And did I mention the strong southeasterlies over NW Washington this morning and afternoon and the very strong winds on the coast!

More later...


  1. But if we knew what was going to happen and could pinpoint exactly where snow would fall and how much, wouldn't all the mystery, excitement and fun of weather forecasting be taken away?

  2. The NWS predicts some flooding at high tide this afternoon. The high tide on south Sound locations is predicted to peak at 3:37 pm today. To what extent will the Low moving through the north Sound still be a factor in increasing the height of the tide?

    The reason for my inquiry:
    My 91 yr. old friend lives in a cabin on pilings on Von Geldern Cove that has historically been awash at abnormal pressure/tide coincidences. We might need to roll up the rugs and put blocks under the furniture!

    And if the wind is out of the north at, too, it would be a BIG problem....

    Enjoy the weather action this weekend!

  3. Yet another proto-typical, blown forecast. Cliff, you don’t need to blame the fact you don’t have a coastal radar on the poor modeling that led to another missed forecast. That just smacks of sour grapes. The models originally indicated that the low was heading farther north than yesterday’s runs and these subsequent runs since Wednesday led to the typical “snow euphoria” that seems to override objectivity and caution. Past history matters and clearly similar storm tracks from years past were ignored in favor of the new models that gave but a hope of a major snow event.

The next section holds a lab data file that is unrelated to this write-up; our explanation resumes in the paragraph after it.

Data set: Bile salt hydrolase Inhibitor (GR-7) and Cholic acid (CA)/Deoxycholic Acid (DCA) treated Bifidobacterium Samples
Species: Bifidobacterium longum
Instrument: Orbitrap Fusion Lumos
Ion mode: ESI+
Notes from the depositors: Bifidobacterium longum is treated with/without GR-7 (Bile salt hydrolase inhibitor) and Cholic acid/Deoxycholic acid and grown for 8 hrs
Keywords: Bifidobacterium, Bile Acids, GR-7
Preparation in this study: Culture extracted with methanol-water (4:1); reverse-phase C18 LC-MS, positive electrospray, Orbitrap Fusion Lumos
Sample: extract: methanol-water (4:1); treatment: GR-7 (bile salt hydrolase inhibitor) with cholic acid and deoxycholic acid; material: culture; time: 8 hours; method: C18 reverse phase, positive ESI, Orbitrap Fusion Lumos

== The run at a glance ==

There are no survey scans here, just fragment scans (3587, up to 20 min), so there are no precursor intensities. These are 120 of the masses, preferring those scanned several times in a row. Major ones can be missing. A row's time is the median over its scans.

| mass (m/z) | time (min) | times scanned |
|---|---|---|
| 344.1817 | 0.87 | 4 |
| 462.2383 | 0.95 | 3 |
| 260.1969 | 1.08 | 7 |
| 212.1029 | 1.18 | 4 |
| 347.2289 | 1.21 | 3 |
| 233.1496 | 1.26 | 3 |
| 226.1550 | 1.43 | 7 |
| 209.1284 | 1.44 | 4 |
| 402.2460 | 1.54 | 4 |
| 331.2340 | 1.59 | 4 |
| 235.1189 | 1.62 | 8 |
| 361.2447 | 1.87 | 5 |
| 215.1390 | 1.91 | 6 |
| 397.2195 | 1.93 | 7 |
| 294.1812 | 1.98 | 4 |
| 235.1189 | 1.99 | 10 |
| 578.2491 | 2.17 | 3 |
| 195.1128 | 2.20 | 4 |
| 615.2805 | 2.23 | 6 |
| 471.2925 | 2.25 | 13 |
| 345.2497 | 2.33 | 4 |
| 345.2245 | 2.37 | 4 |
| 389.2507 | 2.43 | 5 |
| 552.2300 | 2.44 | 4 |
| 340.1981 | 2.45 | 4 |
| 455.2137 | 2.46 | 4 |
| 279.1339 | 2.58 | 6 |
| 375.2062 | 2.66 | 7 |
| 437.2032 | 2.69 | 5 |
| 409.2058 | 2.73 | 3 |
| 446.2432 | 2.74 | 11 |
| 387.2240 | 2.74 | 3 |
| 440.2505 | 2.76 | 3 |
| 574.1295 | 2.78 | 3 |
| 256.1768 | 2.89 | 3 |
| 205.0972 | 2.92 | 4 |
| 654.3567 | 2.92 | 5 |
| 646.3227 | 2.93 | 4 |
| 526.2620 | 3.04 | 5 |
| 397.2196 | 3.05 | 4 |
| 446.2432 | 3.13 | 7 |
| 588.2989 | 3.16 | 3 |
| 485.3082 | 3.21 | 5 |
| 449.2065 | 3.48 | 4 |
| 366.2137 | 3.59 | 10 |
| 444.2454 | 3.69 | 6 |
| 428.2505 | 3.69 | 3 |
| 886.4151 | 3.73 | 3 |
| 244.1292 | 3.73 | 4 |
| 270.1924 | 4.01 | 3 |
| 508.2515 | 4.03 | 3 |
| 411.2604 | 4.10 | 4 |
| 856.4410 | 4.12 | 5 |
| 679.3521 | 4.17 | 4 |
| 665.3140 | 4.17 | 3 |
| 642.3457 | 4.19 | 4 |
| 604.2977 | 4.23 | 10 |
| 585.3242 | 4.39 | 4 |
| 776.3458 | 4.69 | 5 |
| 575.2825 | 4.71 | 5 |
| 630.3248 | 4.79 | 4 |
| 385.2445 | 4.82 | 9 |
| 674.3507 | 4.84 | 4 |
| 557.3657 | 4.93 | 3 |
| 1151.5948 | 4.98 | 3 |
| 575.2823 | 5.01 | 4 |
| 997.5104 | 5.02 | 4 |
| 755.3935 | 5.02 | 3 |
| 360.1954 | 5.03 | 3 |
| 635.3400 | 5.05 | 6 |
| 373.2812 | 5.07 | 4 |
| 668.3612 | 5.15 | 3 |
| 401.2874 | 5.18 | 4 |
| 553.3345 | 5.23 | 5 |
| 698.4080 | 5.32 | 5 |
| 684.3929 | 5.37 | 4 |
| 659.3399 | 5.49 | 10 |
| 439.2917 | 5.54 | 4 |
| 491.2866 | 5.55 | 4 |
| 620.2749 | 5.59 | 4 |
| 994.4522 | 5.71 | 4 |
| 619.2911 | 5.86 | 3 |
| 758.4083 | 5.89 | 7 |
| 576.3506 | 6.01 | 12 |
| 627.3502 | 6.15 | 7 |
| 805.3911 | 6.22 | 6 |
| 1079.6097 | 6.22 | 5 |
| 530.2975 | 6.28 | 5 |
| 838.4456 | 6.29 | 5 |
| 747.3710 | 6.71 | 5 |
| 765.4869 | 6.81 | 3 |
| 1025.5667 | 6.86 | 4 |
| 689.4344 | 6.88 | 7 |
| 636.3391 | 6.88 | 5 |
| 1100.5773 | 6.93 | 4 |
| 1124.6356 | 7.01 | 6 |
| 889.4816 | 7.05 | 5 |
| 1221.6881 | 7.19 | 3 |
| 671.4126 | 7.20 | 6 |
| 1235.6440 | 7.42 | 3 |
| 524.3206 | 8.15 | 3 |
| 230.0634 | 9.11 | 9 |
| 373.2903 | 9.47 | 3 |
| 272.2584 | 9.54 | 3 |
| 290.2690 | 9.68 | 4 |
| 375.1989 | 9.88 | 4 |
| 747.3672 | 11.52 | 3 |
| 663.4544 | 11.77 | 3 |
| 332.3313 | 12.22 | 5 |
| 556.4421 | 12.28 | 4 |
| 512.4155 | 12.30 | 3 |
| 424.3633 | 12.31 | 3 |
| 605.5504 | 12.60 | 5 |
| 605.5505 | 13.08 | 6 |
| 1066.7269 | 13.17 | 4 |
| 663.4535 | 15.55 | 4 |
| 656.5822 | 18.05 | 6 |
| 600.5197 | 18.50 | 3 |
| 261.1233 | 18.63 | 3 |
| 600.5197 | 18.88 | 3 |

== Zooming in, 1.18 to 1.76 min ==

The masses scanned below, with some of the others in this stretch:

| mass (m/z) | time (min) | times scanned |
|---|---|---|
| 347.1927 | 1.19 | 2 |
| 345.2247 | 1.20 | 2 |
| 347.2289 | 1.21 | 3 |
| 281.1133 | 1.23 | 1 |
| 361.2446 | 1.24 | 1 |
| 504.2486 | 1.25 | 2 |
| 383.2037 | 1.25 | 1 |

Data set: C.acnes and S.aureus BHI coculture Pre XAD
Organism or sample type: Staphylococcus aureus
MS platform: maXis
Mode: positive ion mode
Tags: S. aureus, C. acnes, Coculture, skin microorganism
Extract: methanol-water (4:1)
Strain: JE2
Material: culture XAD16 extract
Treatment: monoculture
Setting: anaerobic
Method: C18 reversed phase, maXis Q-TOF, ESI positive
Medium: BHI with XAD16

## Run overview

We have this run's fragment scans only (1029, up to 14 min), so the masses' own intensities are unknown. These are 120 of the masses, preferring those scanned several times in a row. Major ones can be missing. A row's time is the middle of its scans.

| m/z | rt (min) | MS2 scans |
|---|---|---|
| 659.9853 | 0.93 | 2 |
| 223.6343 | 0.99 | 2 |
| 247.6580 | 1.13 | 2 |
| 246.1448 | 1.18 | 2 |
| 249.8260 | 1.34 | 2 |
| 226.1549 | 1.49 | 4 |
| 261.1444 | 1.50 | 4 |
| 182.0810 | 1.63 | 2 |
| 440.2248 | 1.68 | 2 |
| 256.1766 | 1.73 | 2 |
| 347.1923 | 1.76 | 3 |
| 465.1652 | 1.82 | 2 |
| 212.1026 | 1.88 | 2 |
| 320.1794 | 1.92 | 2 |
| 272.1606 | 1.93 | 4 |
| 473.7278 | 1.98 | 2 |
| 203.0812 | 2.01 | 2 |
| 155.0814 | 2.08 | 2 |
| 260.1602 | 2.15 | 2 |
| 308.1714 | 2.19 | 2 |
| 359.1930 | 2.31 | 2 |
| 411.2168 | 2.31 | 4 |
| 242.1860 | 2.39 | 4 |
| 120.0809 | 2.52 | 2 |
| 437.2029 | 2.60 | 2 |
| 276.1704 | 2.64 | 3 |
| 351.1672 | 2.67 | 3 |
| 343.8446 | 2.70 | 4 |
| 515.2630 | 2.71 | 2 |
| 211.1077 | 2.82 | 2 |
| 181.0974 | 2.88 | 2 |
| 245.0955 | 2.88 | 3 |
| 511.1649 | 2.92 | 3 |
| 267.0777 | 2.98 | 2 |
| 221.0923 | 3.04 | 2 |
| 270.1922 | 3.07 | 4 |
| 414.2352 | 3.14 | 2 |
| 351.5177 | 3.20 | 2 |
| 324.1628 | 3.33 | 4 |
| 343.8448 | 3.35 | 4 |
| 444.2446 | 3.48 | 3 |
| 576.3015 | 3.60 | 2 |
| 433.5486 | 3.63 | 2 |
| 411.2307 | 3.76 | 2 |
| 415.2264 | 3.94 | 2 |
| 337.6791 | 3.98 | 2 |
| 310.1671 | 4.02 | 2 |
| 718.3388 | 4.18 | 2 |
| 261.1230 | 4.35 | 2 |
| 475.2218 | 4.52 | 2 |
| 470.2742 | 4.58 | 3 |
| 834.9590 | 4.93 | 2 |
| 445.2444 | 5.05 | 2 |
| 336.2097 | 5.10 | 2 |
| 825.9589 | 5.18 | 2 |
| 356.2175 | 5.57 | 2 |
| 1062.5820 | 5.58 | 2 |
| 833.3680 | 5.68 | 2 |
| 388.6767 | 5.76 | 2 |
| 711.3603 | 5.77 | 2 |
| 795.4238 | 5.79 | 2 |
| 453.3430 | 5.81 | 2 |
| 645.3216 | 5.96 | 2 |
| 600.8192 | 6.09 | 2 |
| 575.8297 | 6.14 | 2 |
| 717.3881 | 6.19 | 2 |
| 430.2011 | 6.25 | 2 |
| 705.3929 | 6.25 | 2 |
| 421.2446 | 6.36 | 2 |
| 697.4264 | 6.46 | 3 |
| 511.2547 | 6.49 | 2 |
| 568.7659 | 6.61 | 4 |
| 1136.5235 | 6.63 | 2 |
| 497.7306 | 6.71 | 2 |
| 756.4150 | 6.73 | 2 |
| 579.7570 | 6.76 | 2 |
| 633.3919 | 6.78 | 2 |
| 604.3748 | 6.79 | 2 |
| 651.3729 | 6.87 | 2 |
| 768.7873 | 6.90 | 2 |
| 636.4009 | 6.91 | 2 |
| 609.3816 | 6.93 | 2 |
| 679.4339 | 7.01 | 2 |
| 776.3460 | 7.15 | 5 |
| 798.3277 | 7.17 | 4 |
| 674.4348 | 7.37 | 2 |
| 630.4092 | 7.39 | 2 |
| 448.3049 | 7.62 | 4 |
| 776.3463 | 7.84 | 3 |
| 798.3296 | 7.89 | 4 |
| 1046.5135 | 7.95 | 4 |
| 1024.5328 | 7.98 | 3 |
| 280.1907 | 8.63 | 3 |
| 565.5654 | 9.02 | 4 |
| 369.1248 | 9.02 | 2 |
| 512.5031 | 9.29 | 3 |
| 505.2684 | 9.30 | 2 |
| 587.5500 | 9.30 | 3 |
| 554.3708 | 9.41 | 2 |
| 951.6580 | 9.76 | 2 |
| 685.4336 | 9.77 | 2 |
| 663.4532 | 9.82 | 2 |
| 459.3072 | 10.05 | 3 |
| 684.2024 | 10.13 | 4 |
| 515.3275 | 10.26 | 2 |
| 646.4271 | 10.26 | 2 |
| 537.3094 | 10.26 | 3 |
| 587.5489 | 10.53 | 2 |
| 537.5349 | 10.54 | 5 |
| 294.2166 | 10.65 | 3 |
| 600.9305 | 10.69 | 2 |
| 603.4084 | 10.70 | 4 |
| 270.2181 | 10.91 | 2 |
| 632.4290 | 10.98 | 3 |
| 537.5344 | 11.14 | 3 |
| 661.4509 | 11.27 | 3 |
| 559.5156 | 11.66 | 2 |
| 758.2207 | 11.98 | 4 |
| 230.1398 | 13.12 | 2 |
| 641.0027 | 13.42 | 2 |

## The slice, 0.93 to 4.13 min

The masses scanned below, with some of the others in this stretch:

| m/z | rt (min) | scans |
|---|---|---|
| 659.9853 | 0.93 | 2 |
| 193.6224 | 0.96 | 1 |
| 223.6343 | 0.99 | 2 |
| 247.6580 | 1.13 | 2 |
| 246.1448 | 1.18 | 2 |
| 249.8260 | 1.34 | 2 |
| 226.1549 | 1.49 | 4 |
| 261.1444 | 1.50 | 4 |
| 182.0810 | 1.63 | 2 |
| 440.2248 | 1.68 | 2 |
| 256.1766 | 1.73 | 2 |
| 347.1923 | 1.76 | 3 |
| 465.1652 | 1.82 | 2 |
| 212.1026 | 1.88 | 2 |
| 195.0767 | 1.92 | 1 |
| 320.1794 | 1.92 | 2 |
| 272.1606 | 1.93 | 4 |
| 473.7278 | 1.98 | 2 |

It’s time for the NWS to step up and take ownership for the poor modeling and forecasting and to stop blaming it on equipment deficiencies – even if it is tough to predict snow events in the region.

    One more side note, this outcome is another perfect example that if we can’t get a 12 or 24 hour forecast right, how on earth is it that we triumphantly parade around thinking we know what the next 100 years will look like.

  4. re: bhuston

    What? Do you have any proof that weather modeling can be improved without coastal radar? The thing is that Weather forecasting has never been precise and accurate, but I believe Cliff when he says that coastal radar can improve things. I don't understand your somewhat vitriolic skepticism. :)

  5. To Jim:

    Someone should help out your friend. I'm on waterfront on Bainbridge. Tho we're still an hour from high tide, the tide appears higher than I would expect.